Bulletproof Heart

Grace Jones

Capitol, 1989


REVIEW BY: Mark Millan


The 1980s proved to be an incredibly productive and rewarding decade for Grace Jones. Not only did she forge a successful and trailblazing pop career, she also managed to carve out an interesting to say the least movie career, which culminated by Jones landing a part in Roger Moore’s last outing as 007 in 1985’s A View To A Kill. She also took the starring role as Katrina in Richard Wenk’s cult classic vampire film of 1986, Vamp. Although her acting parts paid well enough and gave her exposure to a wider audience, it was always Jones’ music that saw her reach her full creative potential as an artist. 

A string of great albums that began at Compass Point under the production of Sly & Robbie and continued throughout the decade aided by equally creative and challenging production teams helped Jones stamp her authority on the decade that just kept on giving. Having said all of that, by the end of the decade, Jones had married producer Chris Stanley and tried to settle into family life along with her young son Paulo from her previous relationship to Jean-Paul Goude. It was either by design or fate that Jones almost disappeared from the radar following the release of her ninth studio album, Bulletproof Heart, and she would not resurface for another 19 years until 2008’s stunning Hurricane.

As soon as the 80’s were over, so was Jones, and apart from a couple of bit parts and the odd song or two, Jones was rarely seen save for the fashion set of Europe throughout the 1990’s. All of this was a bit of a drag because the album that Jones departed the pop world with was her worst ever effort and utterly forgettable to boot. Produced by Joes and Stanley along with help from a selected few, including members of the then hot C&C Music Factory, my_heart_sings_the_harmony_web_ad_alt_250 Bulletproof Heart is a flat, uninspired, and unimaginative piece of work that fell flat on its face and never recovered.

Lots of artist dropped terrible albums during the ’80s and with this one, Jones joined the ever-growing list at last. Aside from the uber-cool cover shot, nothing barely memorable happens during the entire 10 track set, and not even a 2004 reissue (including bonus tracks) could offer redemption. The overall production is clunky and messy, which is reminiscent of movie soundtracks at the time – the B-grade movies, though. Jones voice is actually a pretty versatile instrument but she really struggled to find way to use it here.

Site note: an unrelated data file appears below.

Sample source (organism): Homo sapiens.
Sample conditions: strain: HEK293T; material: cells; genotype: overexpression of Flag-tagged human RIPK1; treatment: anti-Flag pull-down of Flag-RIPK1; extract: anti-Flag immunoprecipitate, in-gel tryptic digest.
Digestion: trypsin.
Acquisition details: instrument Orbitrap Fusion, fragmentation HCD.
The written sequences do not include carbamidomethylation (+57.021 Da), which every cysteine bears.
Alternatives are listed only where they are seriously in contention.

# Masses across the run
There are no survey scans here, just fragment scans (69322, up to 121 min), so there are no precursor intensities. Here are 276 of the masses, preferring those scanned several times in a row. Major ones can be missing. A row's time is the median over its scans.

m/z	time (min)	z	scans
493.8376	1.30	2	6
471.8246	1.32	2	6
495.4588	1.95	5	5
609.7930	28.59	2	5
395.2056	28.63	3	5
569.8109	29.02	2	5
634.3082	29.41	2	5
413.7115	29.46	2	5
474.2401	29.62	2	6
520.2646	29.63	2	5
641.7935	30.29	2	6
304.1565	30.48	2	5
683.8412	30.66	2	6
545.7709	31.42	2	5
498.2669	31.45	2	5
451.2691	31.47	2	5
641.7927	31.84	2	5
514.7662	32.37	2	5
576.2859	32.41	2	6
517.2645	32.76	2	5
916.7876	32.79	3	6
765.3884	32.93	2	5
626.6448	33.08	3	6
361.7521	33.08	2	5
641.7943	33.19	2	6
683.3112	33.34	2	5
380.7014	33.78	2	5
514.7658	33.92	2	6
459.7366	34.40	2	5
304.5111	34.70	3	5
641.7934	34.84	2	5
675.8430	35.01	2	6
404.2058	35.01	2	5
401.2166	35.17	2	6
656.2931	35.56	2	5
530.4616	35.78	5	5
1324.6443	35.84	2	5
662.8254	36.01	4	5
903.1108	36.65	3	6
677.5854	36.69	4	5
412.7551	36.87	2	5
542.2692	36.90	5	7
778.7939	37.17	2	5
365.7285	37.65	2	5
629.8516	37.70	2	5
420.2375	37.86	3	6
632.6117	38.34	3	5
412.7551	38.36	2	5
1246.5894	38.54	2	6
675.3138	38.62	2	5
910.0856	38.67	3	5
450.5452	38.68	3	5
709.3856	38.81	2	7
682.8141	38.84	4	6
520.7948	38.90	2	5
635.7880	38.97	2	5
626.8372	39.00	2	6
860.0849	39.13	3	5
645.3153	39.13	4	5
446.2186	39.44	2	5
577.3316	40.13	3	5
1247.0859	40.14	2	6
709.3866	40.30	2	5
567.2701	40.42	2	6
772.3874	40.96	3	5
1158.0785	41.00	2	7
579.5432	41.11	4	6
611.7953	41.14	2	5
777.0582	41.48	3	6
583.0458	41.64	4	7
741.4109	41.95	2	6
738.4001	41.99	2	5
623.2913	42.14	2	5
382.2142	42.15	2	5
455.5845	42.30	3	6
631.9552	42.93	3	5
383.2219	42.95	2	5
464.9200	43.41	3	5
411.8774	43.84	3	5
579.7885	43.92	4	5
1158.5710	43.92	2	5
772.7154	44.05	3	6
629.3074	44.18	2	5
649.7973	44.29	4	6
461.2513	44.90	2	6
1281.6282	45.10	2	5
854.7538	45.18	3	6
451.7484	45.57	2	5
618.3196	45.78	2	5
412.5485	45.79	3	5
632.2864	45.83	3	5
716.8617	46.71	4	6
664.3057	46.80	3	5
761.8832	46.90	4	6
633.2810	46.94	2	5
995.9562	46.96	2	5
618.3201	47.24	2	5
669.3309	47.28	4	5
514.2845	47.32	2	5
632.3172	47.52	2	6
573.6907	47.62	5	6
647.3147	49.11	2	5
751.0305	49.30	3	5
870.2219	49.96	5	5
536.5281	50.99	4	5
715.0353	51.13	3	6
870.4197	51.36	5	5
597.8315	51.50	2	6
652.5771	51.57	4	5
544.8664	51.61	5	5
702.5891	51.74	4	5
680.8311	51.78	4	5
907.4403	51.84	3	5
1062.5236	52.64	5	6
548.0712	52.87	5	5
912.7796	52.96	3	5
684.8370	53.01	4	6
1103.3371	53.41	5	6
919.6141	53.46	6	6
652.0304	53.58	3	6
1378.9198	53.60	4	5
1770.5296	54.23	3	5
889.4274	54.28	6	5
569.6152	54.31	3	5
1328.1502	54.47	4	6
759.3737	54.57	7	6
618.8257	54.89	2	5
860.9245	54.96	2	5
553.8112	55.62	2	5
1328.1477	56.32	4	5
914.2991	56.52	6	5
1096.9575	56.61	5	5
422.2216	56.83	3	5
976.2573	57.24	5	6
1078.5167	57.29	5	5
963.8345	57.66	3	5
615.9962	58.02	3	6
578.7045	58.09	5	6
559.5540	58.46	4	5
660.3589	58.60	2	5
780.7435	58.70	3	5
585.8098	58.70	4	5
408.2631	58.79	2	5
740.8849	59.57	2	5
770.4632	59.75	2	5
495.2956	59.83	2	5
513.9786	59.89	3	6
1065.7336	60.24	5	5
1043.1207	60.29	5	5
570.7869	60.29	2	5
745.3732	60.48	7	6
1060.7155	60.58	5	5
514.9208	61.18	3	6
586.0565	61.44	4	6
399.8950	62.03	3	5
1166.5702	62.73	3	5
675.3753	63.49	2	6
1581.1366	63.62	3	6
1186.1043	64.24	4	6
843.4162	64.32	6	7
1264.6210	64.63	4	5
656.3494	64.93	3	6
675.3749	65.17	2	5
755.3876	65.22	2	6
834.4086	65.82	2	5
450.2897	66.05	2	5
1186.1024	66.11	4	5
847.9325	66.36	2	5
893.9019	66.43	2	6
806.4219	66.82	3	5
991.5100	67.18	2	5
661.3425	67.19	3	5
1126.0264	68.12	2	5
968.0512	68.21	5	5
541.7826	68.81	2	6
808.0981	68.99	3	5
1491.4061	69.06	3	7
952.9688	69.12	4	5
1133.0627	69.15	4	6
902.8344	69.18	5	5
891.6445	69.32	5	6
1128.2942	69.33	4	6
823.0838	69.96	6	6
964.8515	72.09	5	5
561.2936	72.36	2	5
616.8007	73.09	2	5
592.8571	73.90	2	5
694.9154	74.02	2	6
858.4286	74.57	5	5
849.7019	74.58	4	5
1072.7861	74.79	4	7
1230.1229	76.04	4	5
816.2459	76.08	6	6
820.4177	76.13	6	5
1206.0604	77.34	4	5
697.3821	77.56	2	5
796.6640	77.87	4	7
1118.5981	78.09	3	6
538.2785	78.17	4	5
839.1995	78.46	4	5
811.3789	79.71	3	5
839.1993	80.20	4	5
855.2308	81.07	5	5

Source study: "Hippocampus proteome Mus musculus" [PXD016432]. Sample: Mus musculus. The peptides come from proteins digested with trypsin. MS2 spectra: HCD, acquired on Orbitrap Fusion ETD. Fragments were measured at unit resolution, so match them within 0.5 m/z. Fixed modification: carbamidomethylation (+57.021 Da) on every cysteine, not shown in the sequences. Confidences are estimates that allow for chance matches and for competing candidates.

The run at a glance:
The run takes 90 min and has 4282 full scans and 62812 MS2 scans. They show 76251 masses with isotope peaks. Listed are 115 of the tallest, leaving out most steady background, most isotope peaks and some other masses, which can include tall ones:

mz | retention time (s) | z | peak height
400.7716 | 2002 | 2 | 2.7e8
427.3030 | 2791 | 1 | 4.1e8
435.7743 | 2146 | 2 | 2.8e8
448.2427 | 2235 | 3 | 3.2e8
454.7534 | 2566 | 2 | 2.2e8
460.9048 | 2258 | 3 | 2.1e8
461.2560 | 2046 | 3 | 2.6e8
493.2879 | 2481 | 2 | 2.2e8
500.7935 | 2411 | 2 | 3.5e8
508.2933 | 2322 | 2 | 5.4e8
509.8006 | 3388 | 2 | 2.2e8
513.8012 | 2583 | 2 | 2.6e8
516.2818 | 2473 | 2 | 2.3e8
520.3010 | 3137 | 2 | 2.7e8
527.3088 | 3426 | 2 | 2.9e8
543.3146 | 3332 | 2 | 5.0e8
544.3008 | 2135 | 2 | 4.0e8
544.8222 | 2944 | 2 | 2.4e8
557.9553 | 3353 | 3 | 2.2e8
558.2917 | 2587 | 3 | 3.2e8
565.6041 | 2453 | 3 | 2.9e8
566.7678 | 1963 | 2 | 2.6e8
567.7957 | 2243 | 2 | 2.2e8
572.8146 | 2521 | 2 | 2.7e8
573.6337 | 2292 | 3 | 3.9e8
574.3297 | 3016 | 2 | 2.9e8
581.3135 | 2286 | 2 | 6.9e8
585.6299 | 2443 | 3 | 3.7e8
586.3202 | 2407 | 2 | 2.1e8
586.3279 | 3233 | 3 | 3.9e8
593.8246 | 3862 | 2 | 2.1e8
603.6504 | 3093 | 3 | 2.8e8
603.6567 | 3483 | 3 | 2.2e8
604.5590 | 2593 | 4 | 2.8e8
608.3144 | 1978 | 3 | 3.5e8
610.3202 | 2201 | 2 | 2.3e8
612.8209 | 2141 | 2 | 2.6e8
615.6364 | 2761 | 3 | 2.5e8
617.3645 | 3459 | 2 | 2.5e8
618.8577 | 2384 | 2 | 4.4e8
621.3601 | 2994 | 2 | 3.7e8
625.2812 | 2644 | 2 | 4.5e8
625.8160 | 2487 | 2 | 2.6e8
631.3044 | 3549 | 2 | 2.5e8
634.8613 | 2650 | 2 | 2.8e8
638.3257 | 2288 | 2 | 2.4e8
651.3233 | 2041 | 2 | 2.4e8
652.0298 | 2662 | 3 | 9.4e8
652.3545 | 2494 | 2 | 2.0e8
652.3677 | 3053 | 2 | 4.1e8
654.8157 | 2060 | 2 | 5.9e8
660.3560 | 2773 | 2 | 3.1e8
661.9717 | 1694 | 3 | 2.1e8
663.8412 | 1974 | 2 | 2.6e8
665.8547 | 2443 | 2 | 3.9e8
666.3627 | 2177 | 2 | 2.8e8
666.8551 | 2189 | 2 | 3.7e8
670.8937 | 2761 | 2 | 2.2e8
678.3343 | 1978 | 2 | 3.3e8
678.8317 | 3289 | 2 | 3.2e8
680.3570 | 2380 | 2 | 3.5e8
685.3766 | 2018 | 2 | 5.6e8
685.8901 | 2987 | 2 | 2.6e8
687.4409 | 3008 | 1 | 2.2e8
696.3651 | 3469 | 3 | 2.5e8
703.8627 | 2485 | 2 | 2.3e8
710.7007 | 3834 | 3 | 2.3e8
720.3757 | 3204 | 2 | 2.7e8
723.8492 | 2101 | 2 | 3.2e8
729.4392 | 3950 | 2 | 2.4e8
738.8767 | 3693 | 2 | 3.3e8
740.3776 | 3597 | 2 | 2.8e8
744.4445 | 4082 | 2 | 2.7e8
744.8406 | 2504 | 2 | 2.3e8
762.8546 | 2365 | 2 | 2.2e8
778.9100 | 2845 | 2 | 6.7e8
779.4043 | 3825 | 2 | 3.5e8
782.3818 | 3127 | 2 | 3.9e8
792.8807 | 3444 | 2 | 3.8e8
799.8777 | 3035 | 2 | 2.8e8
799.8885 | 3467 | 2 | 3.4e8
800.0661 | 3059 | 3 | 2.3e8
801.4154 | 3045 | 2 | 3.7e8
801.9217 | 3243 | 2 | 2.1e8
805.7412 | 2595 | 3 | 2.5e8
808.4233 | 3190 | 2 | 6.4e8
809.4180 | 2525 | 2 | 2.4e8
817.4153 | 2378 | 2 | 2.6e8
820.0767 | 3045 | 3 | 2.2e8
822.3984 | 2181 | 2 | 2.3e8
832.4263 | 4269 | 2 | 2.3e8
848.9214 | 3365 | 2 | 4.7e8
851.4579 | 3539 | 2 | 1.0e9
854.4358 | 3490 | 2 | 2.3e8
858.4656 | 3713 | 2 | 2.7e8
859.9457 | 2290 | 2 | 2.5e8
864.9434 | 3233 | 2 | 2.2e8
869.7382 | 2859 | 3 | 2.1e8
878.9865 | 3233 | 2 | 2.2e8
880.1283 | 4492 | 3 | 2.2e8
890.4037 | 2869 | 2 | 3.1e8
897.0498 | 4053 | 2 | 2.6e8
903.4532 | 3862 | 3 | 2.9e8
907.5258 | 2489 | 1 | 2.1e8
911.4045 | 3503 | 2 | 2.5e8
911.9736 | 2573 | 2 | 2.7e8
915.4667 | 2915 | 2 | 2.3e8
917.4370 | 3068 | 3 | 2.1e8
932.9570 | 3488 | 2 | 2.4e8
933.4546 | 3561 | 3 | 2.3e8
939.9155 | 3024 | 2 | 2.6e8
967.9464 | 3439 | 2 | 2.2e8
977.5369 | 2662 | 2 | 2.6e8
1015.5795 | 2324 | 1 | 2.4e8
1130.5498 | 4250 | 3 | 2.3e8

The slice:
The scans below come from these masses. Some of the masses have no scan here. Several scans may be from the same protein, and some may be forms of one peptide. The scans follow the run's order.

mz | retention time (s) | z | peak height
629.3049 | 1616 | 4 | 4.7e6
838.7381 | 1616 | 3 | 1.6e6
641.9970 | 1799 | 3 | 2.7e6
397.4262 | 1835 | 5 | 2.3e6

Songs like opener “Driving Satisfaction” and “Kicked Around” are up-tempo, run-of-the-mill R&B/pop tracks of the day, which aren’t horrible but offer Jones nothing to really sink her fangs into. “Love On Top Of Love,” clocking in at over six minutes, is a boringly indulgent dance track that finds Jones voice buried in the dreadful mix. “Paper Plan” sounds better but is formulaic and sappy (“Marriage of the heart / Nothing’s gonna keep us apart”). Rapper Freedom appears on “Crack Attack,” which finds Jones trying to endear herself to the fledgling hip-hop scene; needless to say, she never bothered again. It’s a lame attempt at an edgy anti-drug song that was almost completely ignored by all who heard it upon the album’s release.   

The title track is probably one of the stronger songs here, but it’s clearly a rip-off of Michael Jackson’s “The Way You Make Me Feel” from his patchy but mega-selling Bad LP from 1986. “On My Way” is the one song here that I actually like. Closer “Someone To Love” is also much better than the previous tracks, but following fluff like “Dream” and “Seduction Surrender,” it’s a case of too little too late for me.

Bulletproof Heart was for almost two decades the multitalented Jones’ last album, which was a shame considering it doesn’t even come close to displaying said talents. Hurricane was a very welcome return, and word is that Jones is still working on that record’s follow-up, so it seems that this one was just a case of burnout. Hopefully, it will continue to stand alone as the only dud album Grace Jones has ever released.

Rating: D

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